Edition 113, April 2021

The Reverse Logistics Onion

By Robert Gordon, American Public University

Many companies have been making great strides to become more efficient with their reverse logistics operations, seeking out the most efficient and streamlined methods. As important as their pursuit of efficiency, there also needs to be an understanding of reverse logistics at the operational level.

Reverse logistics is about everything that happens after a customer purchases an item. To have a successful reverse logistics operation, the organization needs to understand that at the core, reverse logistics is about addressing customer issues.

To understand this better, think of reverse logistics functions as an onion. All layers of an onion are so tightly pressed together that it appears to be a solid ball. Yet the reality is that each “leaf” is connected only at the base. Each reverse logistics layer might not be directly connected in the organization, but all of them serve to support the customer when designed correctly.

Just as an onion is a single vegetable despite its layers being connected only at the base, the successful organization seamlessly connects all of its reverse logistics operations. And when an organization has all of these functions working together seamlessly, it is successful in the customers’ eyes.

At the core of the reverse logistics onion are the customer and the customer’s issue. If there were no issues, the customer would never engage the reverse logistics. Hence, the customer’s issues are the base that holds the supporting reverse logistics systems together.

The first layer is customer support. Everyone at one point has called tech support or customer relations to report that a newly purchased item is not meeting expectations. Customer support will help the customer troubleshoot the problem. It matters not if the technology is faulty or a user error; customer service must be unfailingly polite and try to assist the customer in gaining full use of their purchase. The most important matter at this layer is being polite and offering real solutions. Customers want to be heard, and they want their problems corrected. If customer support cannot fix the problem, the customer needs to be connected to the next layer.

The customer is directed to the second layer when it appears that the problem is a technology issue. Some companies might have service techs who are sent to the customer site. Other organizations have a tech support group that helps customers virtually. Regardless of the type of support needed, the organization must ensure that the tech support team has the same values and customer-centered view as the customer support team.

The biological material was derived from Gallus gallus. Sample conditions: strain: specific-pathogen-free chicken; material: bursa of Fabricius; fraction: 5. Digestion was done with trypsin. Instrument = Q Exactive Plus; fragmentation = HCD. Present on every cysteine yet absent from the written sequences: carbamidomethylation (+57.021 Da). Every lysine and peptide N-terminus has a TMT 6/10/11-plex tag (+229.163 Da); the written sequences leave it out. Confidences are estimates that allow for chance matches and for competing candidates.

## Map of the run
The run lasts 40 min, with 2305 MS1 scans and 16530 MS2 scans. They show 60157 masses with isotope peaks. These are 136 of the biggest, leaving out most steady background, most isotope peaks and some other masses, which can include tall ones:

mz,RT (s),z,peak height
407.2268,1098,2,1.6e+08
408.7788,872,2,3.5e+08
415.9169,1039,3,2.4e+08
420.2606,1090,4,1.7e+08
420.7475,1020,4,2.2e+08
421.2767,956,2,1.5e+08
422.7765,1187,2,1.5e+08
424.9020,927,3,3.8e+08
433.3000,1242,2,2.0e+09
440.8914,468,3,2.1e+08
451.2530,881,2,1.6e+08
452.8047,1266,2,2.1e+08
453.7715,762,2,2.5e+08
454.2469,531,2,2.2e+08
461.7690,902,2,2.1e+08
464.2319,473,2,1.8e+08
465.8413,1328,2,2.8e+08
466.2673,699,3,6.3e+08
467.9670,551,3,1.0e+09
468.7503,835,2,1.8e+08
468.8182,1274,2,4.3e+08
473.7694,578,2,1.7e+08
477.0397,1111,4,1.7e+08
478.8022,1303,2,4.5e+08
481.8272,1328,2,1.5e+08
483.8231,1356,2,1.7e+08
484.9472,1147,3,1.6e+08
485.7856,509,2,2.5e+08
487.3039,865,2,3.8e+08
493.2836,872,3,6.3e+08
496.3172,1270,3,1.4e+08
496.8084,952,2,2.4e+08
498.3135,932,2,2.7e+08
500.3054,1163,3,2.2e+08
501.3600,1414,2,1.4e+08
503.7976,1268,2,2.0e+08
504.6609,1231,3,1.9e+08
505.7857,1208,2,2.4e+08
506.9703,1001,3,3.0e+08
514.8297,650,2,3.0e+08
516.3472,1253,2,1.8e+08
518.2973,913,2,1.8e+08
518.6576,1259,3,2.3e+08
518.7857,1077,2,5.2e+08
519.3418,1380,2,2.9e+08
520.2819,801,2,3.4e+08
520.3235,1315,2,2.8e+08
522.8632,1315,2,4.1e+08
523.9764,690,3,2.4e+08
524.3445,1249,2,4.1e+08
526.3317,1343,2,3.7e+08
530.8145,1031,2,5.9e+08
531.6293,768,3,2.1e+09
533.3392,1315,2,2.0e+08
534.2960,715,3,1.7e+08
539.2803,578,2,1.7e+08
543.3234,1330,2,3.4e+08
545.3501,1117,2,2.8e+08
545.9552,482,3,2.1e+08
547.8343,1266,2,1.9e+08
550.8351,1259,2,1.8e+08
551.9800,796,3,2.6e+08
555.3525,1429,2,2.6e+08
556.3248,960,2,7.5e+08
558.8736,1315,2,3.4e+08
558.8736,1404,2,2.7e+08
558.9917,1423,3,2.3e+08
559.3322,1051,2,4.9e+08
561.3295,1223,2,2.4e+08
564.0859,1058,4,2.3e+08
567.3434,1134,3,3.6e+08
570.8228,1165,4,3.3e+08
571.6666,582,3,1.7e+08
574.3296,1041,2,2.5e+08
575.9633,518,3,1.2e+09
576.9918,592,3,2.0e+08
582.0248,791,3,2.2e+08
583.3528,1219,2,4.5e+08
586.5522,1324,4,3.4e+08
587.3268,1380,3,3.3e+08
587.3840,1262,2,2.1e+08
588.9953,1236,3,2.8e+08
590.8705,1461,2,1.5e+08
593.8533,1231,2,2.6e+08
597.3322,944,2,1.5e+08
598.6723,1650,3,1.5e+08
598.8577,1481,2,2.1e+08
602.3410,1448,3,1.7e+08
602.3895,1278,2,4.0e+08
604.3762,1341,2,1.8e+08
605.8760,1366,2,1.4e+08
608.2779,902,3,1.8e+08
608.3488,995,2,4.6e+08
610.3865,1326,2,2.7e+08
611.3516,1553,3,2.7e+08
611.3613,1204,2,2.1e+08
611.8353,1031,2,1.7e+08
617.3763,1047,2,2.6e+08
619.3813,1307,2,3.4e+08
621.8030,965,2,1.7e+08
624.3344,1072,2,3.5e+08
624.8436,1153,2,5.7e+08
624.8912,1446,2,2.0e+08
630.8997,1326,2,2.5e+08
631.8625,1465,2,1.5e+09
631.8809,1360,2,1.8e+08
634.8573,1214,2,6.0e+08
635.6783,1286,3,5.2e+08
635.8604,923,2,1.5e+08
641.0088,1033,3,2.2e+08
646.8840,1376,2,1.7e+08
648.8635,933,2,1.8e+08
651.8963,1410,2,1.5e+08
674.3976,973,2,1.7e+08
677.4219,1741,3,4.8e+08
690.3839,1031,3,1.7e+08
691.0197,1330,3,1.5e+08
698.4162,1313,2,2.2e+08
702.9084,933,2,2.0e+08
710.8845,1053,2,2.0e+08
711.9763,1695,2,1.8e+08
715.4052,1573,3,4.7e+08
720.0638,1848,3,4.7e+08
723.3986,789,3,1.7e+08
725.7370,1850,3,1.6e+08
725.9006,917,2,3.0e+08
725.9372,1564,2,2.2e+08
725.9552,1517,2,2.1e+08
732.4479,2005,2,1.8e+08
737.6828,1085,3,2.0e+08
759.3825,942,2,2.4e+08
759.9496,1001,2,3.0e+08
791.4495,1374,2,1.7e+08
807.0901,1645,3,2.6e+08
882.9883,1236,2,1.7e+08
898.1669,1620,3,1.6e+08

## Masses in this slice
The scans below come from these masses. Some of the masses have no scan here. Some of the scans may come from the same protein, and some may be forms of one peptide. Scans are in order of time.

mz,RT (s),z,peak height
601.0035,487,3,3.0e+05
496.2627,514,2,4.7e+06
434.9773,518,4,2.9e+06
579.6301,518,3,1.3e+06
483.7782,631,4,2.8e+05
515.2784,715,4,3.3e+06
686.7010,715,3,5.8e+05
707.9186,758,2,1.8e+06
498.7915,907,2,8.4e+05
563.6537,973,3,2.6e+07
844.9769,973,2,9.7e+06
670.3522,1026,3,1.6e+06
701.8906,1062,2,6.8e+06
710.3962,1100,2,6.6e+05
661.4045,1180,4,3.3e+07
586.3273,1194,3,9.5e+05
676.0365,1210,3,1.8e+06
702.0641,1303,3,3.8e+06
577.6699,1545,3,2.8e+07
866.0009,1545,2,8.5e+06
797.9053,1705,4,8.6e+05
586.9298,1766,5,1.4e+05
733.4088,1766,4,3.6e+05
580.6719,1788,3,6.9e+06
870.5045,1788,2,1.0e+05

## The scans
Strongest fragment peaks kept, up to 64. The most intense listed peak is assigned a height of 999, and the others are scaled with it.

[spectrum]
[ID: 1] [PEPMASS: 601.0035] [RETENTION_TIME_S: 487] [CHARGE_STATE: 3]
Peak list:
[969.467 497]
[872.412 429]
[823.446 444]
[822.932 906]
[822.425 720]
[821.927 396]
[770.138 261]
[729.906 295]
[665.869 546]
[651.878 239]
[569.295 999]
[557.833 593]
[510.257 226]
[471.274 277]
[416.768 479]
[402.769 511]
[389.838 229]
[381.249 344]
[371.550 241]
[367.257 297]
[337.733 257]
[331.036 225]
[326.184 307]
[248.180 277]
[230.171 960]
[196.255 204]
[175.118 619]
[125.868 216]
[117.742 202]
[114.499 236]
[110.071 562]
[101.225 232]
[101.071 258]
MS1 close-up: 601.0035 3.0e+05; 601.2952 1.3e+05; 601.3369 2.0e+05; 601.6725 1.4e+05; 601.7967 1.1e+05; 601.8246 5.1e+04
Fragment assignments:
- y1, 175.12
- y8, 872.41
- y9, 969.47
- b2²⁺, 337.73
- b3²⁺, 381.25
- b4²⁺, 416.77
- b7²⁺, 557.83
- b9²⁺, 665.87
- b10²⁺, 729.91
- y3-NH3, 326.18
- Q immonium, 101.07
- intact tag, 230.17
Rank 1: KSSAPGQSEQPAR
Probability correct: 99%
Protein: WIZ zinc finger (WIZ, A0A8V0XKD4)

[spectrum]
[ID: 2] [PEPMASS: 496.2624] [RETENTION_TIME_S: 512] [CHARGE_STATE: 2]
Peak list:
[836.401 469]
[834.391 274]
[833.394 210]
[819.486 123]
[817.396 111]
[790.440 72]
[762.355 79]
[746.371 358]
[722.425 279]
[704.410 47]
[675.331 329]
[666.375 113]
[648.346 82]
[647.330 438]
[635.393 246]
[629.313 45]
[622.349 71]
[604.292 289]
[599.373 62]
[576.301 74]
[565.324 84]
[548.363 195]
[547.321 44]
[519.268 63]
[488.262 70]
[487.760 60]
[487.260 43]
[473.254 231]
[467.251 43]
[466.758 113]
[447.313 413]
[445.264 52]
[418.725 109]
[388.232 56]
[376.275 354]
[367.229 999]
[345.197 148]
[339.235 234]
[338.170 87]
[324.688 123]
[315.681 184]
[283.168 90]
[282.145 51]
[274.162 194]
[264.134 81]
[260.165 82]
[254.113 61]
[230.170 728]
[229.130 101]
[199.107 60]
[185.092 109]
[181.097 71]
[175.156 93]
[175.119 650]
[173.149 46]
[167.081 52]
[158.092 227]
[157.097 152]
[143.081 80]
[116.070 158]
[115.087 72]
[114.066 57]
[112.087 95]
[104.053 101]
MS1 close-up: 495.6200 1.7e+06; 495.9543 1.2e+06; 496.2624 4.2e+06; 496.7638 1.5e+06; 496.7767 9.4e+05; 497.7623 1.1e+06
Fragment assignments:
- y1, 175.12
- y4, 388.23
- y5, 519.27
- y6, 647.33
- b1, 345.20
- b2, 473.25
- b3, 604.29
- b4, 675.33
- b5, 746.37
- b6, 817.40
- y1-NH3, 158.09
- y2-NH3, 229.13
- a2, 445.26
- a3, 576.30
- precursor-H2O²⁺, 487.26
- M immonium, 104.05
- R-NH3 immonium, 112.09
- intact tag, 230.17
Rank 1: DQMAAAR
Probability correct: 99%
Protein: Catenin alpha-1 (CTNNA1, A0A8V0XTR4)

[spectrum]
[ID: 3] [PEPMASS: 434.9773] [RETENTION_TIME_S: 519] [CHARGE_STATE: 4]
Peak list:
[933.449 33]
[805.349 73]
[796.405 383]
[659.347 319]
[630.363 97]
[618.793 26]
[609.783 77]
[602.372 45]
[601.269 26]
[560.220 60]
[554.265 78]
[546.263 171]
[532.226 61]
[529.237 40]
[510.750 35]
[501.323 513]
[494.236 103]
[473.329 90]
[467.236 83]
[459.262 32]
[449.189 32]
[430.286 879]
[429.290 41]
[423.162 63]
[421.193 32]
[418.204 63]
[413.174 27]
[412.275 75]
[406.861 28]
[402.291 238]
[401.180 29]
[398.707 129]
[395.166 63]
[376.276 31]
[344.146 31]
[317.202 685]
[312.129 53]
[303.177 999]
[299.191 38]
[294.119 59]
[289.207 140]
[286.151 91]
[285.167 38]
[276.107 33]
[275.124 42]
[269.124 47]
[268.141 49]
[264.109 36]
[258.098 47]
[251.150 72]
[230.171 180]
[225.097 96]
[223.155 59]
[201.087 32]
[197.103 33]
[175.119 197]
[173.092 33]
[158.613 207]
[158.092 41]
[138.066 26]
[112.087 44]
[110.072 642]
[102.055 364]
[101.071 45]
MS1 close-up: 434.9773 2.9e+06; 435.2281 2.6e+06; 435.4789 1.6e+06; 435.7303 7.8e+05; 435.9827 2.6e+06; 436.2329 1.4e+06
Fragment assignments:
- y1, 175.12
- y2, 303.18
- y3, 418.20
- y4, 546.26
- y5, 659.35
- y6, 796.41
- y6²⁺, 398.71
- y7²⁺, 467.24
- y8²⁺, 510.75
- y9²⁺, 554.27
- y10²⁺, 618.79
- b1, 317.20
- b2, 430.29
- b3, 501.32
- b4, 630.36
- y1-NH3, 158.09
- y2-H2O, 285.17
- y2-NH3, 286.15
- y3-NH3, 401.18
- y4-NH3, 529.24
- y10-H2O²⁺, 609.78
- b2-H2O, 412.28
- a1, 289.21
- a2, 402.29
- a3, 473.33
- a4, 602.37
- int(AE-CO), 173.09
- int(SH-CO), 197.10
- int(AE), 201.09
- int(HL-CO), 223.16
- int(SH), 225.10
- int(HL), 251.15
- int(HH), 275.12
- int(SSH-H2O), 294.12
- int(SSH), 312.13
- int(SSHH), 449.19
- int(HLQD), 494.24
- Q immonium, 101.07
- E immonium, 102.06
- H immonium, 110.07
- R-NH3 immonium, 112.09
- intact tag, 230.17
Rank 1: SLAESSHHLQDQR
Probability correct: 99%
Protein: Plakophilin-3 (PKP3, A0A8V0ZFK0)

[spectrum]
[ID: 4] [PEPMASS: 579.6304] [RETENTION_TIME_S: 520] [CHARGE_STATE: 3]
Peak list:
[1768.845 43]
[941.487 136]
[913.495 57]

If an organization has personnel with excellent tech skills, it is vital to invest in training them to deal with customers. Regardless of the customers’ skill level, they are still people, and they need to be treated with respect and given the support required.

If the tech team cannot resolve the issue, the customer needs to return the item for replacement. This layer is again about respect, but respect translated into speed. The purpose of a return is to get a replacement for the customer as soon as possible. For example, Amazon will ship out a replacement when the faulty or mis-fitting item is returned to a collection point or is picked up in person. The act of promptly shipping out a replacement once the return package is picked up communicates trust, embodies respect and helps speed the returns process.

If it is not possible to return the item, the company must accept the reality of a refund, which is the final layer. Refunds are the least desirable solution, but there are times it is better for the company to move on from the sale. A company must understand that a sale might not remain because a customer might be unhappy and return the product. In addition, a customer that was treated with respect might still come back for another product. Organizations need to be as diligent as possible with all the previous layers to retain as many sales as possible.
Organizations that adopt the reverse logistics onion can help reduce the number of refunds and improve customer satisfaction. Showing respect for customers and ensuring that everything possible to save the sale makes a difference. It’s important to make sure that the entire process is positive because customers can be customers for life.

Research shows that when people buy a brand name and are happy with the product, they will purchase that brand in the future.

Reverse logistics is about preserving the customer relationship rather than just trying to make a single sale. Taking the long view will ensure companies are successful and create satisfied customers who come back for years.

Robert Gordon
Dr. Robert Gordon is the Program Director of the Reverse Logistics Management program at American Public University (APU). RLA has teamed with APU, a leader in online education with a strong track record of working with students in reverse logistics, transportation and logistics, management, and manufacturing sectors. APU has an accredited academic program for a Bachelor’s and Master’s degree in Reverse Logistics. APU developed the program over a decade ago; working with the RLA, APU’s program leads the industry in turning out reverse logistics professionals who can make a difference. APU is offering special discounts for RLA member companies and their employees.